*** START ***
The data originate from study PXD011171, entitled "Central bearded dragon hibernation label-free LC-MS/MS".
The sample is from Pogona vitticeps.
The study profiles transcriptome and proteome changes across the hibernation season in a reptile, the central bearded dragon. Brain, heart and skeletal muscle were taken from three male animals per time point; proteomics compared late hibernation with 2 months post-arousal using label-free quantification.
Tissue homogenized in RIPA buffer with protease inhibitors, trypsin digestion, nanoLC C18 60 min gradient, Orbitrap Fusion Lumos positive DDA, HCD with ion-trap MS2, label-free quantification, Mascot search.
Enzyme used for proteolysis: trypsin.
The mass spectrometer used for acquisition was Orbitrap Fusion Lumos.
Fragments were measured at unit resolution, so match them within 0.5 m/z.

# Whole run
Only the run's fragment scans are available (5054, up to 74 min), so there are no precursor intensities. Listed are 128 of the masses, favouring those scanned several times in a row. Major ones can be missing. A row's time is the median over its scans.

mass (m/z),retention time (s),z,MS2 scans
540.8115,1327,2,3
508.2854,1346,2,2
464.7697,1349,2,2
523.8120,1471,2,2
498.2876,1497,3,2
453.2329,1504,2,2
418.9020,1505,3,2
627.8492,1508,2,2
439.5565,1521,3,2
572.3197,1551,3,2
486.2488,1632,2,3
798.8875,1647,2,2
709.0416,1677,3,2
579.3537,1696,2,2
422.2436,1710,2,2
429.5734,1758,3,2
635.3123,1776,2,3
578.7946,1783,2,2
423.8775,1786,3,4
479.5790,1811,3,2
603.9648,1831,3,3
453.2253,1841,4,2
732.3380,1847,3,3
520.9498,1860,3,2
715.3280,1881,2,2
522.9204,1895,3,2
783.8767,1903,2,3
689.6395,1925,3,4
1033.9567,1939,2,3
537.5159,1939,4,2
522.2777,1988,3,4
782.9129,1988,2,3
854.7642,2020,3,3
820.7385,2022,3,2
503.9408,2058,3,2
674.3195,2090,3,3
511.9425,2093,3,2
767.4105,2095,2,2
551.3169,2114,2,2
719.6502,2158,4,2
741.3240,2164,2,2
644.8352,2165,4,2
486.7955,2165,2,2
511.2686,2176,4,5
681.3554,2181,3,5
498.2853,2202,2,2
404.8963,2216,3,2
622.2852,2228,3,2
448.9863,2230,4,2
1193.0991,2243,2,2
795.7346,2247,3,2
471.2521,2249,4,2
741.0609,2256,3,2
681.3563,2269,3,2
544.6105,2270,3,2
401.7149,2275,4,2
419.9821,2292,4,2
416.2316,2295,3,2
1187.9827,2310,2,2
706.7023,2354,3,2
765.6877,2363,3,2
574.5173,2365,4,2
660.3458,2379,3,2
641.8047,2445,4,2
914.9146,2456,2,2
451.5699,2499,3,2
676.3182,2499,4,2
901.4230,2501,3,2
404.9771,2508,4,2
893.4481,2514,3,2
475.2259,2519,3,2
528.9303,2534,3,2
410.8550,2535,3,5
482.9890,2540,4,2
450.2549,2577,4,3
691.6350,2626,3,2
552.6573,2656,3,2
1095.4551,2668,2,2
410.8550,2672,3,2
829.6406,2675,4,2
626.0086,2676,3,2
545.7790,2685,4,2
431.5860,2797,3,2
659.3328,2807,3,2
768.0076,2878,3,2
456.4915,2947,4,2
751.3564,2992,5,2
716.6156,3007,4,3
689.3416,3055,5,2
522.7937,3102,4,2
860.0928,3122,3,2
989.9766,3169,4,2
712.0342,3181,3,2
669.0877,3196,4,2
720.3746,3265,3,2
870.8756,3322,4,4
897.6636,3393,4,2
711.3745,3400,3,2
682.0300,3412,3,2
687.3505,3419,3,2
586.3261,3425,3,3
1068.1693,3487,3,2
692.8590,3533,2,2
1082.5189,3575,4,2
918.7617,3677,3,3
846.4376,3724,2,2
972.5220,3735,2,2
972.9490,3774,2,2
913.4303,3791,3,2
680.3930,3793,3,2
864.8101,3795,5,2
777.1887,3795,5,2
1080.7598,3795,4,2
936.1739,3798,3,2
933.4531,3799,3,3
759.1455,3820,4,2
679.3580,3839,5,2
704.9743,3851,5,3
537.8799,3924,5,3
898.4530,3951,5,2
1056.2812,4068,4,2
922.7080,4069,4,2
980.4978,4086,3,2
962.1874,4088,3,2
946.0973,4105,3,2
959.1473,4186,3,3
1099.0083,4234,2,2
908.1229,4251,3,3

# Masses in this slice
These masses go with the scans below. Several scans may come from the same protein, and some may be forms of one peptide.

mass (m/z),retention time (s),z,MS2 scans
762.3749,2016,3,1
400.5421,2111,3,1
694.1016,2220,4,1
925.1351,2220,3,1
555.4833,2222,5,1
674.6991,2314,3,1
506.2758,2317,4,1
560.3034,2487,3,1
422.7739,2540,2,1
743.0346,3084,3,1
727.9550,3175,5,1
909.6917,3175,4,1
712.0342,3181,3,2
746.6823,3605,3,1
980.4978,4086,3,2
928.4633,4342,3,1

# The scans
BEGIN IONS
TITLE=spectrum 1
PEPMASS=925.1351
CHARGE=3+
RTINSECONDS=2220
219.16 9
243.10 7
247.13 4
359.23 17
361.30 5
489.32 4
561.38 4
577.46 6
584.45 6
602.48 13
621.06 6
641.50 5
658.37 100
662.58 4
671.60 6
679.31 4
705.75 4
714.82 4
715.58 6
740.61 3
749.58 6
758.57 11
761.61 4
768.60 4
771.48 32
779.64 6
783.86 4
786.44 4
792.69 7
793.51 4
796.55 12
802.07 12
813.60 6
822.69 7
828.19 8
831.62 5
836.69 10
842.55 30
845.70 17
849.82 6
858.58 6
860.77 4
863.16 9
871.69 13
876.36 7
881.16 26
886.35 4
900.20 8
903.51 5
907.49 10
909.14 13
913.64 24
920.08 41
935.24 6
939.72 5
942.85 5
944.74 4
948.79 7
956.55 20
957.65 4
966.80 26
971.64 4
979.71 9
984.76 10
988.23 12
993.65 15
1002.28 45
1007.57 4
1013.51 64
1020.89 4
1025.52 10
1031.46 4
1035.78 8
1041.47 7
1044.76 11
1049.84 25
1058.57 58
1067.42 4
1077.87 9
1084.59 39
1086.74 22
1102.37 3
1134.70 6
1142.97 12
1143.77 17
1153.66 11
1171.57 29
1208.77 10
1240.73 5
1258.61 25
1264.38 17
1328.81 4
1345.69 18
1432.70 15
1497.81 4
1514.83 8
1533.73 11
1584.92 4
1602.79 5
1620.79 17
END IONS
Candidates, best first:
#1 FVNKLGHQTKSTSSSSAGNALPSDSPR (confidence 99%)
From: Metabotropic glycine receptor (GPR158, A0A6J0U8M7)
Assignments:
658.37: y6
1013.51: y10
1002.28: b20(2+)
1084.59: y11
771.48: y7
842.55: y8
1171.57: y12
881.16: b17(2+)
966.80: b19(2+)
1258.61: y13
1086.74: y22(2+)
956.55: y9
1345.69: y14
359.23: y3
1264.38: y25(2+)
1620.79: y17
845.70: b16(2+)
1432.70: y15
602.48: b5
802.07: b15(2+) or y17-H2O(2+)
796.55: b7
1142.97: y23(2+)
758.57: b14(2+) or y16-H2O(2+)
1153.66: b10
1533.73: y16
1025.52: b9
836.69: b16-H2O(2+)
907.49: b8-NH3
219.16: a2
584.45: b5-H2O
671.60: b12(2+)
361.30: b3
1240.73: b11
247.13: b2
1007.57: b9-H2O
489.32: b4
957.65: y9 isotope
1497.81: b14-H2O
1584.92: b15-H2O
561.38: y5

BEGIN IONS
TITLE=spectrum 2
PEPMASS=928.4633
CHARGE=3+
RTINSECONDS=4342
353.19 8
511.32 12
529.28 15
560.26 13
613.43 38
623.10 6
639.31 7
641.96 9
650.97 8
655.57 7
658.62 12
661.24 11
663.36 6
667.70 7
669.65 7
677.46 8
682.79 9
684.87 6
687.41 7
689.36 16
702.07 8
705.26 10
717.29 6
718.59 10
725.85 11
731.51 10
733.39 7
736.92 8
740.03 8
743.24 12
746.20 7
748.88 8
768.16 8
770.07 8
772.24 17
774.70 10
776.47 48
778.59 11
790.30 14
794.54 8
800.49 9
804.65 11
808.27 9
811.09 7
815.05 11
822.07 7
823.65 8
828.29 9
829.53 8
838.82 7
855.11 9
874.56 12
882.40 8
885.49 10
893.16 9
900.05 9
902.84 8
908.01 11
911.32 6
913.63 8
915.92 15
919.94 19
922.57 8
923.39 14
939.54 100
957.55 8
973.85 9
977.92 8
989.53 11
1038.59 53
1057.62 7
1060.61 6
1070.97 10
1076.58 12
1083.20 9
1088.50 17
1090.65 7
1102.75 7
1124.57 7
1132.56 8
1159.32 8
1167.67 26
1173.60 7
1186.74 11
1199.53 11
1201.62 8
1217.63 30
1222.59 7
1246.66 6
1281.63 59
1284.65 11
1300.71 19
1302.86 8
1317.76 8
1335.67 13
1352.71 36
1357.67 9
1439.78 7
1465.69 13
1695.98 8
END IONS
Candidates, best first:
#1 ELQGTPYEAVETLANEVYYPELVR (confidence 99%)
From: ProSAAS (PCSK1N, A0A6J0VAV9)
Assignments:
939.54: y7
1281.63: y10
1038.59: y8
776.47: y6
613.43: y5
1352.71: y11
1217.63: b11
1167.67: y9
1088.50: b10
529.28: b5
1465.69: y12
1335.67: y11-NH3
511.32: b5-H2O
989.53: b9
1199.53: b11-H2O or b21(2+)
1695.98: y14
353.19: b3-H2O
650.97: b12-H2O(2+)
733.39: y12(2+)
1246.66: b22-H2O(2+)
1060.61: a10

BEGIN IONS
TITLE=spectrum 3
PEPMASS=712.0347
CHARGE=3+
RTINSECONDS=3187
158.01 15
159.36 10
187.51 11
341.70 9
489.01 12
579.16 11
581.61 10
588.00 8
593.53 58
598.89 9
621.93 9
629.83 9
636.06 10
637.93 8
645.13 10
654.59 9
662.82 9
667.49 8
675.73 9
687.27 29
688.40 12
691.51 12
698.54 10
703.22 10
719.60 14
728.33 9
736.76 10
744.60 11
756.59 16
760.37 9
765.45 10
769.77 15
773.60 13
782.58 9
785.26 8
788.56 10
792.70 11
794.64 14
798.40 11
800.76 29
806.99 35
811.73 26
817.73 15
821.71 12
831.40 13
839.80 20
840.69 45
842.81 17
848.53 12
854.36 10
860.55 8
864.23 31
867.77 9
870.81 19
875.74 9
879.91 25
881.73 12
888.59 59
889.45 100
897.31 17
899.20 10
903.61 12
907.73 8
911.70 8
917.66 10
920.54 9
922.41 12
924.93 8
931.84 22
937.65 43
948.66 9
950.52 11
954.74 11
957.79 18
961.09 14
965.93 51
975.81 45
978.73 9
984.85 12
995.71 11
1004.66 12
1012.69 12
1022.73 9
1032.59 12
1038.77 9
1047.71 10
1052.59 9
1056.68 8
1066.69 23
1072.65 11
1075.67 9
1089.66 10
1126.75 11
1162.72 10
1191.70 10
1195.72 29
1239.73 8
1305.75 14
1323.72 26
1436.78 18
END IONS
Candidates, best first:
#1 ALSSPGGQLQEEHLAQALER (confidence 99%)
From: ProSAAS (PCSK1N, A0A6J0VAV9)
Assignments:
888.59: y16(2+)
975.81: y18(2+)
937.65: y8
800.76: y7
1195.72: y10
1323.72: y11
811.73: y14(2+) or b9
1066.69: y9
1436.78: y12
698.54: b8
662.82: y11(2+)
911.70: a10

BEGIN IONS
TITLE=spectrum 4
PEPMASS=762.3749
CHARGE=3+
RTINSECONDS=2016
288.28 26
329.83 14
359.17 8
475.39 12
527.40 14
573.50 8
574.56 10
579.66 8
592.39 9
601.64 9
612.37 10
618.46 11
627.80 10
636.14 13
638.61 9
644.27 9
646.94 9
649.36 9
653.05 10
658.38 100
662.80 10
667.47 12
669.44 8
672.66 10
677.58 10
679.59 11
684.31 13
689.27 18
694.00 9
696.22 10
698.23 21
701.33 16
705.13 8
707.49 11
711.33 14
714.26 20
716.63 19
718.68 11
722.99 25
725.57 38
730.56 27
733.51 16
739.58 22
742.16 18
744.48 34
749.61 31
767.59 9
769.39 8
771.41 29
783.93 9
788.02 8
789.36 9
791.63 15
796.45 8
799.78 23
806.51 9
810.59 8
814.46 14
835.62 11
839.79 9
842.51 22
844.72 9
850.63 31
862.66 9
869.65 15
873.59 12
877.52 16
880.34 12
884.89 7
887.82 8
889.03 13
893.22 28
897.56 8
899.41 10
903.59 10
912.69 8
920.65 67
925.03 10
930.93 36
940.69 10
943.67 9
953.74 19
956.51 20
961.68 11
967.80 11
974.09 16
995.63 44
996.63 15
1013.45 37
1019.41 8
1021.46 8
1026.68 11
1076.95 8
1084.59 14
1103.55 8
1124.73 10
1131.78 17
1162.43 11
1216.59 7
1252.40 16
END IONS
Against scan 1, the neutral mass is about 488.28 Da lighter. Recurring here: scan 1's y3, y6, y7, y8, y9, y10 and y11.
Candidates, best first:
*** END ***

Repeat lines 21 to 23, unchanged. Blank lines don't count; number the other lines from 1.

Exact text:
486.2488,1632,2,3
798.8875,1647,2,2
709.0416,1677,3,2